The fact that Craig has been forced to take this seemingly drastic legal step only reinforces the idea behind the formation of the Bitcoin Association—the belief that becoming a professional global ecosystem requires a coordinating body to ensure the technology operates within legal parameters.
We chose Zug as the Association’s headquarters in part based on my personal history with Switzerland, where I’ve had a base of operations for years to assist management of my various business interests. But we also took into account Switzerland’s strict regulatory climate, which has earned the country a reputation as a desirable jurisdiction for legally compliant global operations.
Much of the digital currency industry has also chosen Switzerland as a home base due to local regulators’ familiarity with and acceptance of Bitcoin, making it the perfect home for the Association that represents the original Bitcoin protocol.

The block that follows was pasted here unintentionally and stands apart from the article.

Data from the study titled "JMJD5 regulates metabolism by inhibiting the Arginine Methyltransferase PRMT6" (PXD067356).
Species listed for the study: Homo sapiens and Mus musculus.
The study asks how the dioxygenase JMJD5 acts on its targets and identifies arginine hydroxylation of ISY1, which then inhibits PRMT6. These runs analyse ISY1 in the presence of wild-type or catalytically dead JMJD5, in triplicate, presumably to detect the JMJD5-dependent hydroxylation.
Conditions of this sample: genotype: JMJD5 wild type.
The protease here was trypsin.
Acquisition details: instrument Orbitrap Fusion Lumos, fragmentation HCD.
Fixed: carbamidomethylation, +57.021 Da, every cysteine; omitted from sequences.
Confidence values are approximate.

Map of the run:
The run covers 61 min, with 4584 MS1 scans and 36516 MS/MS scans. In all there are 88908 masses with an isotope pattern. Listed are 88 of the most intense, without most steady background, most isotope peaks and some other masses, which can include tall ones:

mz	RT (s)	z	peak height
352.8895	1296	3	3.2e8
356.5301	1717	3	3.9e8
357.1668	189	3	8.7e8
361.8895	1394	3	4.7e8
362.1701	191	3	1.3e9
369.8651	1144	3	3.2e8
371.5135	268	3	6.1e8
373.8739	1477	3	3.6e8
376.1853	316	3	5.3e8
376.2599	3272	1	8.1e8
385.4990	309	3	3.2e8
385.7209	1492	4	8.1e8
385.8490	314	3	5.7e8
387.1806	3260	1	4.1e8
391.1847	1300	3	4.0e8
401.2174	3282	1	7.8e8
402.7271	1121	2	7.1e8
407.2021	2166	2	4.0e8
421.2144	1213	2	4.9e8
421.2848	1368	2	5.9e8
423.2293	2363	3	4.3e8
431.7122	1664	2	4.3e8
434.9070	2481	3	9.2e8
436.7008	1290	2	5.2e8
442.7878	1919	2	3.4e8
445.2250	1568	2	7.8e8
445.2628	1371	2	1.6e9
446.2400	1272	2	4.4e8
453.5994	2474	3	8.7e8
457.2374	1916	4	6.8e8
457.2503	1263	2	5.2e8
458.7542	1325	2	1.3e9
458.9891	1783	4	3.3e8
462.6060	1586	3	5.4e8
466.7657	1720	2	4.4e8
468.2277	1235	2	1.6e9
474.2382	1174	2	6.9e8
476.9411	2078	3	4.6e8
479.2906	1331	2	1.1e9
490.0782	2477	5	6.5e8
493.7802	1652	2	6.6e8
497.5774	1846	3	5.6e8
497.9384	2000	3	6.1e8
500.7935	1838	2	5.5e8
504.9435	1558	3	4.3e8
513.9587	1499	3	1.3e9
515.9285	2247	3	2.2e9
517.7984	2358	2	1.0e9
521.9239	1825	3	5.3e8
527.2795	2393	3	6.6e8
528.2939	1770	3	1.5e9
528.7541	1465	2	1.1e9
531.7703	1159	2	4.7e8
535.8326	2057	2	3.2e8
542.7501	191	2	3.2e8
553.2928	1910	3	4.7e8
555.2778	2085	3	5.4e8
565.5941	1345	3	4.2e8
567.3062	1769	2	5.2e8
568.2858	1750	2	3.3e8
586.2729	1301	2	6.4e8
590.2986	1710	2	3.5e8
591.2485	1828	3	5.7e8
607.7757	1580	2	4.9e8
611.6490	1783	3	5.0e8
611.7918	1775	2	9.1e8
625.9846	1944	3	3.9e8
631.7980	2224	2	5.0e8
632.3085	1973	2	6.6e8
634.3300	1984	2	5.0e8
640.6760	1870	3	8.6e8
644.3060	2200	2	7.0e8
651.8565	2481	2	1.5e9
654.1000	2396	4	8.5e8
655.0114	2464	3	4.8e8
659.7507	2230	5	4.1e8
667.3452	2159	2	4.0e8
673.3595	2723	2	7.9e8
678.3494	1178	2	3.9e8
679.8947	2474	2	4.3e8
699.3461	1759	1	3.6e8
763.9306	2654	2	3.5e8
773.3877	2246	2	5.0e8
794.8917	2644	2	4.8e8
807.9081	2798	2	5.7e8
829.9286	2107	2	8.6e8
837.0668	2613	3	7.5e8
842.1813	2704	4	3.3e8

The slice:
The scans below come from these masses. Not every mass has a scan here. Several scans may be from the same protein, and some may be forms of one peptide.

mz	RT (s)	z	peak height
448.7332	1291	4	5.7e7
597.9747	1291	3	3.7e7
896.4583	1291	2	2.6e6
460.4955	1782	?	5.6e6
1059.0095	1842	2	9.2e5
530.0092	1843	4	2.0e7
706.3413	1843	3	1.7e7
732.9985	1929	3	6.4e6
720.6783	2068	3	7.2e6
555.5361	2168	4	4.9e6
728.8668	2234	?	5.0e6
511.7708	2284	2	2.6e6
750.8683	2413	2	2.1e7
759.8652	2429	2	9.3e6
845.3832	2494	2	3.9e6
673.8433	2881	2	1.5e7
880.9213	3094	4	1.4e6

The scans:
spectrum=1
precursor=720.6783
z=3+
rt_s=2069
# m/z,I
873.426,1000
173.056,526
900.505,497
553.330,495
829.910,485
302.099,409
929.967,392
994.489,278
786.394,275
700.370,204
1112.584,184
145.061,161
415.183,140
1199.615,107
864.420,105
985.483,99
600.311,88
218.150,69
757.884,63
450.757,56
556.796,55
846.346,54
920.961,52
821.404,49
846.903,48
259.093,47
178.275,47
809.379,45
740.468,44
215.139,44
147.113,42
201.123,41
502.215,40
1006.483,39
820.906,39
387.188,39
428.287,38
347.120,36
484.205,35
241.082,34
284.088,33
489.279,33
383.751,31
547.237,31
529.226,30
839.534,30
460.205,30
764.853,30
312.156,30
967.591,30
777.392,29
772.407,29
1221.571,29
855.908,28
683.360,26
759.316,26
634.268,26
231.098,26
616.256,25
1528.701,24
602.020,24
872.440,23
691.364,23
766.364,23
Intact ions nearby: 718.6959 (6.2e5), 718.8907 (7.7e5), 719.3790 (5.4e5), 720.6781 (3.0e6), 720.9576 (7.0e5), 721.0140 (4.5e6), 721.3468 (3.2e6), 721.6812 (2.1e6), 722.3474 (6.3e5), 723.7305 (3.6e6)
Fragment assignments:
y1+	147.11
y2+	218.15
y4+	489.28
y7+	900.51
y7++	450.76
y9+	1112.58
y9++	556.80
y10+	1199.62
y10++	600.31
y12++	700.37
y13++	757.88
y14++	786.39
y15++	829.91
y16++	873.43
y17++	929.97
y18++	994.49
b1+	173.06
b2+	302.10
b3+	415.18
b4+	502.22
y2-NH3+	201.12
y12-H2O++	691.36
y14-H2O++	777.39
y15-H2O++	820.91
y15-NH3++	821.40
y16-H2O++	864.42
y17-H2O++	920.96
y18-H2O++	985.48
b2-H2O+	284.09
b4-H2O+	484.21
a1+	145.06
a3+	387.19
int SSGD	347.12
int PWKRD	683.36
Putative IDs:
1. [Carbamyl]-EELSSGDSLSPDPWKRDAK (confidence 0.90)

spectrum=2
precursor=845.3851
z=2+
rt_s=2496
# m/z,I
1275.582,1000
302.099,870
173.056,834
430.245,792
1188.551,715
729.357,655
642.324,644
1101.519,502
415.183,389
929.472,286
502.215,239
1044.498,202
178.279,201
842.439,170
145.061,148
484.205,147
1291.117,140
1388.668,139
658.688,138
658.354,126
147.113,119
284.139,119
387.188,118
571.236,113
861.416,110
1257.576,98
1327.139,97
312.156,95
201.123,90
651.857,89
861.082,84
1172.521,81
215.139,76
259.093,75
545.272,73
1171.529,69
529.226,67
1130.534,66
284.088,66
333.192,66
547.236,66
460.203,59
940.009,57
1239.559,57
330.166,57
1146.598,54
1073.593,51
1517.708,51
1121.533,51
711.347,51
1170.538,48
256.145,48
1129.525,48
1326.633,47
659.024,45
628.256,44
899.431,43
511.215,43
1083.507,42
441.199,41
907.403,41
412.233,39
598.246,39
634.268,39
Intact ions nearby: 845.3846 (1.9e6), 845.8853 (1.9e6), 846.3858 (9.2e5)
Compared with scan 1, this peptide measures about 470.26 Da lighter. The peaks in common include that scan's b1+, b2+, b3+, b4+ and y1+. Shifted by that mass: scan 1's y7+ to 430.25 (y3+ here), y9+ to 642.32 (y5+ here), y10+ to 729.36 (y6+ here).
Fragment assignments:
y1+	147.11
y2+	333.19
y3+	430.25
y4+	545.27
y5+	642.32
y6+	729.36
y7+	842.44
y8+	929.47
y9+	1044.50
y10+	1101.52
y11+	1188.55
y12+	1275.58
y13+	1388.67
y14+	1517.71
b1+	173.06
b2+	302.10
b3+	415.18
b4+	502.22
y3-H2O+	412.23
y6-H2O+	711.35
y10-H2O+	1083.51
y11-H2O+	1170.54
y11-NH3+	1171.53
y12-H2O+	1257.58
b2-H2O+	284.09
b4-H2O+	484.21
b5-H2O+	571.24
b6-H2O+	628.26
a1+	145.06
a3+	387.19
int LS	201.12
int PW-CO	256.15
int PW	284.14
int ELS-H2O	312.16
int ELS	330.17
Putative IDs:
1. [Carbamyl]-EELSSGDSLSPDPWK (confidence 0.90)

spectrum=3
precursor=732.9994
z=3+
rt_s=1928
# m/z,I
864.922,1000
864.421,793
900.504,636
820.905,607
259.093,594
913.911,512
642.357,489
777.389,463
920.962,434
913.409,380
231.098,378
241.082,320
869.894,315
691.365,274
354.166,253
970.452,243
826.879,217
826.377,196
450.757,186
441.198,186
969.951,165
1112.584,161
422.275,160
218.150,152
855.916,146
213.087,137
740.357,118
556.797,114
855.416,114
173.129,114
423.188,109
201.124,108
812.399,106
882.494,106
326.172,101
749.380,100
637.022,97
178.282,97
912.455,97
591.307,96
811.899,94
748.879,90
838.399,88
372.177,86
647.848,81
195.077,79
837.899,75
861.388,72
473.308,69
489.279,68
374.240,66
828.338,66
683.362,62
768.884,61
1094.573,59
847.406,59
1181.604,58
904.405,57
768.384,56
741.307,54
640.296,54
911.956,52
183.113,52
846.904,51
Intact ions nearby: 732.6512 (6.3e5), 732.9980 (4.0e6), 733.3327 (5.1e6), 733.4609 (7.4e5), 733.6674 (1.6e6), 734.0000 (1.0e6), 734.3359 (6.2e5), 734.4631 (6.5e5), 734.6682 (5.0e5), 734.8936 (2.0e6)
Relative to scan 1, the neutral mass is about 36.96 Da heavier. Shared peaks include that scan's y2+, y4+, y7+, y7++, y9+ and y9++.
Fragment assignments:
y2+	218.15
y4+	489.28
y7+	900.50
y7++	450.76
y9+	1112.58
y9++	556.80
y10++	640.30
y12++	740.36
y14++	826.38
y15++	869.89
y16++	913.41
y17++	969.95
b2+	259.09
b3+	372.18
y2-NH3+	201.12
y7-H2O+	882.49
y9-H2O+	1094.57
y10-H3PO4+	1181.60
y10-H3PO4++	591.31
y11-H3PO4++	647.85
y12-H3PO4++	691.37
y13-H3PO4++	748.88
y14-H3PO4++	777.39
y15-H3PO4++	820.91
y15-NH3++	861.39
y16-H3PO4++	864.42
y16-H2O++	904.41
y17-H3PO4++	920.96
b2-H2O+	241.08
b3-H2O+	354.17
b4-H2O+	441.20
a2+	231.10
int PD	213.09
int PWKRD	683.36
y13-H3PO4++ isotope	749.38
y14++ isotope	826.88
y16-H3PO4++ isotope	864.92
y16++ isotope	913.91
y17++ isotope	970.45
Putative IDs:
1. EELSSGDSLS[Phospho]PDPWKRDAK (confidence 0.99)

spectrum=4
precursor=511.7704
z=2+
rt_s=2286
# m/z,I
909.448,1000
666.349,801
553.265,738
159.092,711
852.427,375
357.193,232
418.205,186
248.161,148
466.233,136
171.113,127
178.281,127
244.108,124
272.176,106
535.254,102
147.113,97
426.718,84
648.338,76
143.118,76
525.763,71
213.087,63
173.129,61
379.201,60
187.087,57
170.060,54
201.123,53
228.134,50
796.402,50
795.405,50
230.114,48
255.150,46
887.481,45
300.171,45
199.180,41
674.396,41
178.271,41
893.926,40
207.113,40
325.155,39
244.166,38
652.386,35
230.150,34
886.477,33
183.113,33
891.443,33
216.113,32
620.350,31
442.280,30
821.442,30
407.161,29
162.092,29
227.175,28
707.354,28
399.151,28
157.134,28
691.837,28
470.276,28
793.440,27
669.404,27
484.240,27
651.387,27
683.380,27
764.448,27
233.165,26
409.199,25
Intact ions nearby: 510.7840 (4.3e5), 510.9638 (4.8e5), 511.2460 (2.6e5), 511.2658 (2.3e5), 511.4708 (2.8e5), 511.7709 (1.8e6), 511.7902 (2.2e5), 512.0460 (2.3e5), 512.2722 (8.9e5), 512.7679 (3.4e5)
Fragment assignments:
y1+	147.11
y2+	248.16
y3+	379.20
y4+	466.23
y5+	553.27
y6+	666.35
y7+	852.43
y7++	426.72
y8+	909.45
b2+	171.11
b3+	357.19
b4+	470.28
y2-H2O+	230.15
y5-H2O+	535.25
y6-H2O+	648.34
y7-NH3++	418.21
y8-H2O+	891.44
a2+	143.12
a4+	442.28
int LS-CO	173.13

I was one of the Bitcoin Association’s founders and currently serve as a member of its Executive Committee. The Association also features a number of influential figures from the BSV community, including Chairman Stefan Matthews and President Jimmy Nguyen.
The Association will welcome its second independent director later this year to bolster its commitment to transparency and legal compliance, as well as an additional industry figure to ensure a wide variety of views factor into our decision-making process.